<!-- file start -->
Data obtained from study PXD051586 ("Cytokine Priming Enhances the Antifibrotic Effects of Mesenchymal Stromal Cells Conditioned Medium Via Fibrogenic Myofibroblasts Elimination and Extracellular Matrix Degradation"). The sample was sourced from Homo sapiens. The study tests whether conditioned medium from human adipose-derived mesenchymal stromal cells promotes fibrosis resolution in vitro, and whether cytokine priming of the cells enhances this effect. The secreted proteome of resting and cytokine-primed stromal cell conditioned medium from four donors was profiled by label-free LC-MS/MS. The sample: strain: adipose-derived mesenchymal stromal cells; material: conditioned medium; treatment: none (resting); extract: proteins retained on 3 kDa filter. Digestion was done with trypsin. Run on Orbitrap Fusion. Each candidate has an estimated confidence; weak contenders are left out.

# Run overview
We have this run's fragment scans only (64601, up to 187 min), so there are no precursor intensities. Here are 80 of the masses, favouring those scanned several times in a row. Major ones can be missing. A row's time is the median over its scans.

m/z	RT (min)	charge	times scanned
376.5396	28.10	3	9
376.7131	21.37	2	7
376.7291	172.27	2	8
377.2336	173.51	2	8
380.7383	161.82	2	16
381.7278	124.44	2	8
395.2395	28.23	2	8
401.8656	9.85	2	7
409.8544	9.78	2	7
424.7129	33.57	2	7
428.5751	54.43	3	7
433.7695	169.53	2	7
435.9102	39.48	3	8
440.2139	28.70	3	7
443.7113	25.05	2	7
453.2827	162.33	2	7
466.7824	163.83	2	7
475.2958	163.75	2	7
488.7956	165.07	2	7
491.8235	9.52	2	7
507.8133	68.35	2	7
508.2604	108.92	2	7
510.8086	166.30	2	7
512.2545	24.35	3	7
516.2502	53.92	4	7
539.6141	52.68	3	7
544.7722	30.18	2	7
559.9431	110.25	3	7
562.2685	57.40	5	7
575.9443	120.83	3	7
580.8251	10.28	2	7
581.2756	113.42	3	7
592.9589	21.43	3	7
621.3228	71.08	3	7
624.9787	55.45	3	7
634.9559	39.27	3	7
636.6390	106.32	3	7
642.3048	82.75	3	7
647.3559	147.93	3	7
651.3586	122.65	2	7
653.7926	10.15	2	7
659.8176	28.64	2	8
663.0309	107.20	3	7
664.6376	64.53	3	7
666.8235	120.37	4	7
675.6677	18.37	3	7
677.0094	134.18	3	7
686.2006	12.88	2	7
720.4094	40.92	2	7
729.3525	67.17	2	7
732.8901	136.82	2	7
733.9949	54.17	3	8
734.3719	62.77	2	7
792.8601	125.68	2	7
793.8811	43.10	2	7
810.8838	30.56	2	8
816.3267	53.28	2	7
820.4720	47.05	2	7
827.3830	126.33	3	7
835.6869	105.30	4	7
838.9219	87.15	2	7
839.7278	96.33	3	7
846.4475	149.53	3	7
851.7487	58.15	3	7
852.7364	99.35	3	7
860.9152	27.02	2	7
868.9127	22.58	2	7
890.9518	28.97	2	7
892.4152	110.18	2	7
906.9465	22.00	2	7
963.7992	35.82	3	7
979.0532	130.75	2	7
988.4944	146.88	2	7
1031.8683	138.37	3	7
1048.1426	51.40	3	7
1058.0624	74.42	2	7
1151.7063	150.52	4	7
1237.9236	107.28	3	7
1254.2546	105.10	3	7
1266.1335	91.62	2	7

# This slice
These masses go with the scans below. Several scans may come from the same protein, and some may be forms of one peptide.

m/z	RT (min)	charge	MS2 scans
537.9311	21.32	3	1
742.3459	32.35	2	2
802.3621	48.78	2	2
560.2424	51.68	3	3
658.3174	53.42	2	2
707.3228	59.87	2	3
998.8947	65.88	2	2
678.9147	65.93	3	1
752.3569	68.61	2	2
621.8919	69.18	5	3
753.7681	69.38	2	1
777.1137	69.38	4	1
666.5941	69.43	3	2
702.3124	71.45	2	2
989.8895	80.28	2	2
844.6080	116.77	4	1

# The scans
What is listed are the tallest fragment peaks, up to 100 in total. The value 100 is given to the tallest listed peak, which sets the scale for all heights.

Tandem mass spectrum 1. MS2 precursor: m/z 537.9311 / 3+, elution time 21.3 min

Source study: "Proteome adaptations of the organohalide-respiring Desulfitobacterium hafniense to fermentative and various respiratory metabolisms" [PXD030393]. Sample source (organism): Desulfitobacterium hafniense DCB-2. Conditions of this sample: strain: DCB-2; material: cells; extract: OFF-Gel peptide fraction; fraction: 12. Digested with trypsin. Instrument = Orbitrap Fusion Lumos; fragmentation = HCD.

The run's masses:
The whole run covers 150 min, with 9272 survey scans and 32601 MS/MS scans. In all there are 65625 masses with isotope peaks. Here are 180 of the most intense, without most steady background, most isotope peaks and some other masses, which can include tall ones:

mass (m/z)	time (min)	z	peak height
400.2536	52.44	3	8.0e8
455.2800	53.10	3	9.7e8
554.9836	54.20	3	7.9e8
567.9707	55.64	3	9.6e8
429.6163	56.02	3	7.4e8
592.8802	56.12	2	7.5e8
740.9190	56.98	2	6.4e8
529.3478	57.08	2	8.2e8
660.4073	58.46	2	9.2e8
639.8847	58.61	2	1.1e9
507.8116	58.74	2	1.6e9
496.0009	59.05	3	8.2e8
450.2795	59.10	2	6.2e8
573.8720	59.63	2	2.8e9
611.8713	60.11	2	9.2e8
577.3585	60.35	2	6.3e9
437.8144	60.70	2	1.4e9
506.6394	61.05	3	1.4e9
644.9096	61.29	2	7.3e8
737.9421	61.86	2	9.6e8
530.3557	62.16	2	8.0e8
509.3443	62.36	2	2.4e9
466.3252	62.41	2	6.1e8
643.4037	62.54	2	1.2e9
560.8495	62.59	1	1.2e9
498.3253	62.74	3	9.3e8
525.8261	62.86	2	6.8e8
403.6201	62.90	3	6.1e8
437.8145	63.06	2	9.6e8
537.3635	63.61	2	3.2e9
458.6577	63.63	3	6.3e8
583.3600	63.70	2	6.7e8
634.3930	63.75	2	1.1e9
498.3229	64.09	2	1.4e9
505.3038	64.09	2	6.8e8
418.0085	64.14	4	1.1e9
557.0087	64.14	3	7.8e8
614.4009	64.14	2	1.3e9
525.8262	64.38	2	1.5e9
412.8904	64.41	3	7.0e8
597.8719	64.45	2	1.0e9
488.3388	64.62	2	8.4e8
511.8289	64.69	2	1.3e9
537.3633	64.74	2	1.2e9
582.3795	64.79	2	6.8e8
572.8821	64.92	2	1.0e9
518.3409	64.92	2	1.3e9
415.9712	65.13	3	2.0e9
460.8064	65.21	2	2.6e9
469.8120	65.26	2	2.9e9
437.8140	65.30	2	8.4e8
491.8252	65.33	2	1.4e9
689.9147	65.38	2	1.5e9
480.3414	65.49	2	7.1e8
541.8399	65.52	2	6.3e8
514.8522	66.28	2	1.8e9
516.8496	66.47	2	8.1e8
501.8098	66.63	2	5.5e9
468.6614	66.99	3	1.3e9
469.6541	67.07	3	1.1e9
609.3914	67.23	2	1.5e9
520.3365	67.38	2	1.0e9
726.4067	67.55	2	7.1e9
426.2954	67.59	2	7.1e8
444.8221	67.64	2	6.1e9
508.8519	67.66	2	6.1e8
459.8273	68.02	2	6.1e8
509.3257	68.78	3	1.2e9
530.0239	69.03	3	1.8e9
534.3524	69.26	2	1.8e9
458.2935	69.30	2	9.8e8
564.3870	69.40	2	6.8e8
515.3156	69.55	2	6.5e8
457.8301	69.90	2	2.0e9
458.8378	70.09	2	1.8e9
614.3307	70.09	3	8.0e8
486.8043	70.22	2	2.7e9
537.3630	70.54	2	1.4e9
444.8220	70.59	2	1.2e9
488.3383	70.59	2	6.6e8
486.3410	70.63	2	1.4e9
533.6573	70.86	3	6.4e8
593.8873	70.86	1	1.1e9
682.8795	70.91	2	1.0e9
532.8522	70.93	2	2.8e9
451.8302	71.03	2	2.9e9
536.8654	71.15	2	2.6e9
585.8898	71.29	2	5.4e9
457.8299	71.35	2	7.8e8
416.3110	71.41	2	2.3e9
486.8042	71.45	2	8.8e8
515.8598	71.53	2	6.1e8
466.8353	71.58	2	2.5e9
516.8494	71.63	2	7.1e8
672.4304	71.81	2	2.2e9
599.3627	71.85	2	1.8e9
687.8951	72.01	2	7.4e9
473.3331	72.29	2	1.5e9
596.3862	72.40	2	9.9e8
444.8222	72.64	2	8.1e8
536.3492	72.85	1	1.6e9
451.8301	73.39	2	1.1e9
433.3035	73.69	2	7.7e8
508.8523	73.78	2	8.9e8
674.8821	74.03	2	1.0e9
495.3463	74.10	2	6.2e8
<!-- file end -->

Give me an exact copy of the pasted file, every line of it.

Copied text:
Data obtained from study PXD051586 ("Cytokine Priming Enhances the Antifibrotic Effects of Mesenchymal Stromal Cells Conditioned Medium Via Fibrogenic Myofibroblasts Elimination and Extracellular Matrix Degradation"). The sample was sourced from Homo sapiens. The study tests whether conditioned medium from human adipose-derived mesenchymal stromal cells promotes fibrosis resolution in vitro, and whether cytokine priming of the cells enhances this effect. The secreted proteome of resting and cytokine-primed stromal cell conditioned medium from four donors was profiled by label-free LC-MS/MS. The sample: strain: adipose-derived mesenchymal stromal cells; material: conditioned medium; treatment: none (resting); extract: proteins retained on 3 kDa filter. Digestion was done with trypsin. Run on Orbitrap Fusion. Each candidate has an estimated confidence; weak contenders are left out.

# Run overview
We have this run's fragment scans only (64601, up to 187 min), so there are no precursor intensities. Here are 80 of the masses, favouring those scanned several times in a row. Major ones can be missing. A row's time is the median over its scans.

m/z	RT (min)	charge	times scanned
376.5396	28.10	3	9
376.7131	21.37	2	7
376.7291	172.27	2	8
377.2336	173.51	2	8
380.7383	161.82	2	16
381.7278	124.44	2	8
395.2395	28.23	2	8
401.8656	9.85	2	7
409.8544	9.78	2	7
424.7129	33.57	2	7
428.5751	54.43	3	7
433.7695	169.53	2	7
435.9102	39.48	3	8
440.2139	28.70	3	7
443.7113	25.05	2	7
453.2827	162.33	2	7
466.7824	163.83	2	7
475.2958	163.75	2	7
488.7956	165.07	2	7
491.8235	9.52	2	7
507.8133	68.35	2	7
508.2604	108.92	2	7
510.8086	166.30	2	7
512.2545	24.35	3	7
516.2502	53.92	4	7
539.6141	52.68	3	7
544.7722	30.18	2	7
559.9431	110.25	3	7
562.2685	57.40	5	7
575.9443	120.83	3	7
580.8251	10.28	2	7
581.2756	113.42	3	7
592.9589	21.43	3	7
621.3228	71.08	3	7
624.9787	55.45	3	7
634.9559	39.27	3	7
636.6390	106.32	3	7
642.3048	82.75	3	7
647.3559	147.93	3	7
651.3586	122.65	2	7
653.7926	10.15	2	7
659.8176	28.64	2	8
663.0309	107.20	3	7
664.6376	64.53	3	7
666.8235	120.37	4	7
675.6677	18.37	3	7
677.0094	134.18	3	7
686.2006	12.88	2	7
720.4094	40.92	2	7
729.3525	67.17	2	7
732.8901	136.82	2	7
733.9949	54.17	3	8
734.3719	62.77	2	7
792.8601	125.68	2	7
793.8811	43.10	2	7
810.8838	30.56	2	8
816.3267	53.28	2	7
820.4720	47.05	2	7
827.3830	126.33	3	7
835.6869	105.30	4	7
838.9219	87.15	2	7
839.7278	96.33	3	7
846.4475	149.53	3	7
851.7487	58.15	3	7
852.7364	99.35	3	7
860.9152	27.02	2	7
868.9127	22.58	2	7
890.9518	28.97	2	7
892.4152	110.18	2	7
906.9465	22.00	2	7
963.7992	35.82	3	7
979.0532	130.75	2	7
988.4944	146.88	2	7
1031.8683	138.37	3	7
1048.1426	51.40	3	7
1058.0624	74.42	2	7
1151.7063	150.52	4	7
1237.9236	107.28	3	7
1254.2546	105.10	3	7
1266.1335	91.62	2	7

# This slice
These masses go with the scans below. Several scans may come from the same protein, and some may be forms of one peptide.

m/z	RT (min)	charge	MS2 scans
537.9311	21.32	3	1
742.3459	32.35	2	2
802.3621	48.78	2	2
560.2424	51.68	3	3
658.3174	53.42	2	2
707.3228	59.87	2	3
998.8947	65.88	2	2
678.9147	65.93	3	1
752.3569	68.61	2	2
621.8919	69.18	5	3
753.7681	69.38	2	1
777.1137	69.38	4	1
666.5941	69.43	3	2
702.3124	71.45	2	2
989.8895	80.28	2	2
844.6080	116.77	4	1

# The scans
What is listed are the tallest fragment peaks, up to 100 in total. The value 100 is given to the tallest listed peak, which sets the scale for all heights.

Tandem mass spectrum 1. MS2 precursor: m/z 537.9311 / 3+, elution time 21.3 min

Source study: "Proteome adaptations of the organohalide-respiring Desulfitobacterium hafniense to fermentative and various respiratory metabolisms" [PXD030393]. Sample source (organism): Desulfitobacterium hafniense DCB-2. Conditions of this sample: strain: DCB-2; material: cells; extract: OFF-Gel peptide fraction; fraction: 12. Digested with trypsin. Instrument = Orbitrap Fusion Lumos; fragmentation = HCD.

The run's masses:
The whole run covers 150 min, with 9272 survey scans and 32601 MS/MS scans. In all there are 65625 masses with isotope peaks. Here are 180 of the most intense, without most steady background, most isotope peaks and some other masses, which can include tall ones:

mass (m/z)	time (min)	z	peak height
400.2536	52.44	3	8.0e8
455.2800	53.10	3	9.7e8
554.9836	54.20	3	7.9e8
567.9707	55.64	3	9.6e8
429.6163	56.02	3	7.4e8
592.8802	56.12	2	7.5e8
740.9190	56.98	2	6.4e8
529.3478	57.08	2	8.2e8
660.4073	58.46	2	9.2e8
639.8847	58.61	2	1.1e9
507.8116	58.74	2	1.6e9
496.0009	59.05	3	8.2e8
450.2795	59.10	2	6.2e8
573.8720	59.63	2	2.8e9
611.8713	60.11	2	9.2e8
577.3585	60.35	2	6.3e9
437.8144	60.70	2	1.4e9
506.6394	61.05	3	1.4e9
644.9096	61.29	2	7.3e8
737.9421	61.86	2	9.6e8
530.3557	62.16	2	8.0e8
509.3443	62.36	2	2.4e9
466.3252	62.41	2	6.1e8
643.4037	62.54	2	1.2e9
560.8495	62.59	1	1.2e9
498.3253	62.74	3	9.3e8
525.8261	62.86	2	6.8e8
403.6201	62.90	3	6.1e8
437.8145	63.06	2	9.6e8
537.3635	63.61	2	3.2e9
458.6577	63.63	3	6.3e8
583.3600	63.70	2	6.7e8
634.3930	63.75	2	1.1e9
498.3229	64.09	2	1.4e9
505.3038	64.09	2	6.8e8
418.0085	64.14	4	1.1e9
557.0087	64.14	3	7.8e8
614.4009	64.14	2	1.3e9
525.8262	64.38	2	1.5e9
412.8904	64.41	3	7.0e8
597.8719	64.45	2	1.0e9
488.3388	64.62	2	8.4e8
511.8289	64.69	2	1.3e9
537.3633	64.74	2	1.2e9
582.3795	64.79	2	6.8e8
572.8821	64.92	2	1.0e9
518.3409	64.92	2	1.3e9
415.9712	65.13	3	2.0e9
460.8064	65.21	2	2.6e9
469.8120	65.26	2	2.9e9
437.8140	65.30	2	8.4e8
491.8252	65.33	2	1.4e9
689.9147	65.38	2	1.5e9
480.3414	65.49	2	7.1e8
541.8399	65.52	2	6.3e8
514.8522	66.28	2	1.8e9
516.8496	66.47	2	8.1e8
501.8098	66.63	2	5.5e9
468.6614	66.99	3	1.3e9
469.6541	67.07	3	1.1e9
609.3914	67.23	2	1.5e9
520.3365	67.38	2	1.0e9
726.4067	67.55	2	7.1e9
426.2954	67.59	2	7.1e8
444.8221	67.64	2	6.1e9
508.8519	67.66	2	6.1e8
459.8273	68.02	2	6.1e8
509.3257	68.78	3	1.2e9
530.0239	69.03	3	1.8e9
534.3524	69.26	2	1.8e9
458.2935	69.30	2	9.8e8
564.3870	69.40	2	6.8e8
515.3156	69.55	2	6.5e8
457.8301	69.90	2	2.0e9
458.8378	70.09	2	1.8e9
614.3307	70.09	3	8.0e8
486.8043	70.22	2	2.7e9
537.3630	70.54	2	1.4e9
444.8220	70.59	2	1.2e9
488.3383	70.59	2	6.6e8
486.3410	70.63	2	1.4e9
533.6573	70.86	3	6.4e8
593.8873	70.86	1	1.1e9
682.8795	70.91	2	1.0e9
532.8522	70.93	2	2.8e9
451.8302	71.03	2	2.9e9
536.8654	71.15	2	2.6e9
585.8898	71.29	2	5.4e9
457.8299	71.35	2	7.8e8
416.3110	71.41	2	2.3e9
486.8042	71.45	2	8.8e8
515.8598	71.53	2	6.1e8
466.8353	71.58	2	2.5e9
516.8494	71.63	2	7.1e8
672.4304	71.81	2	2.2e9
599.3627	71.85	2	1.8e9
687.8951	72.01	2	7.4e9
473.3331	72.29	2	1.5e9
596.3862	72.40	2	9.9e8
444.8222	72.64	2	8.1e8
536.3492	72.85	1	1.6e9
451.8301	73.39	2	1.1e9
433.3035	73.69	2	7.7e8
508.8523	73.78	2	8.9e8
674.8821	74.03	2	1.0e9
495.3463	74.10	2	6.2e8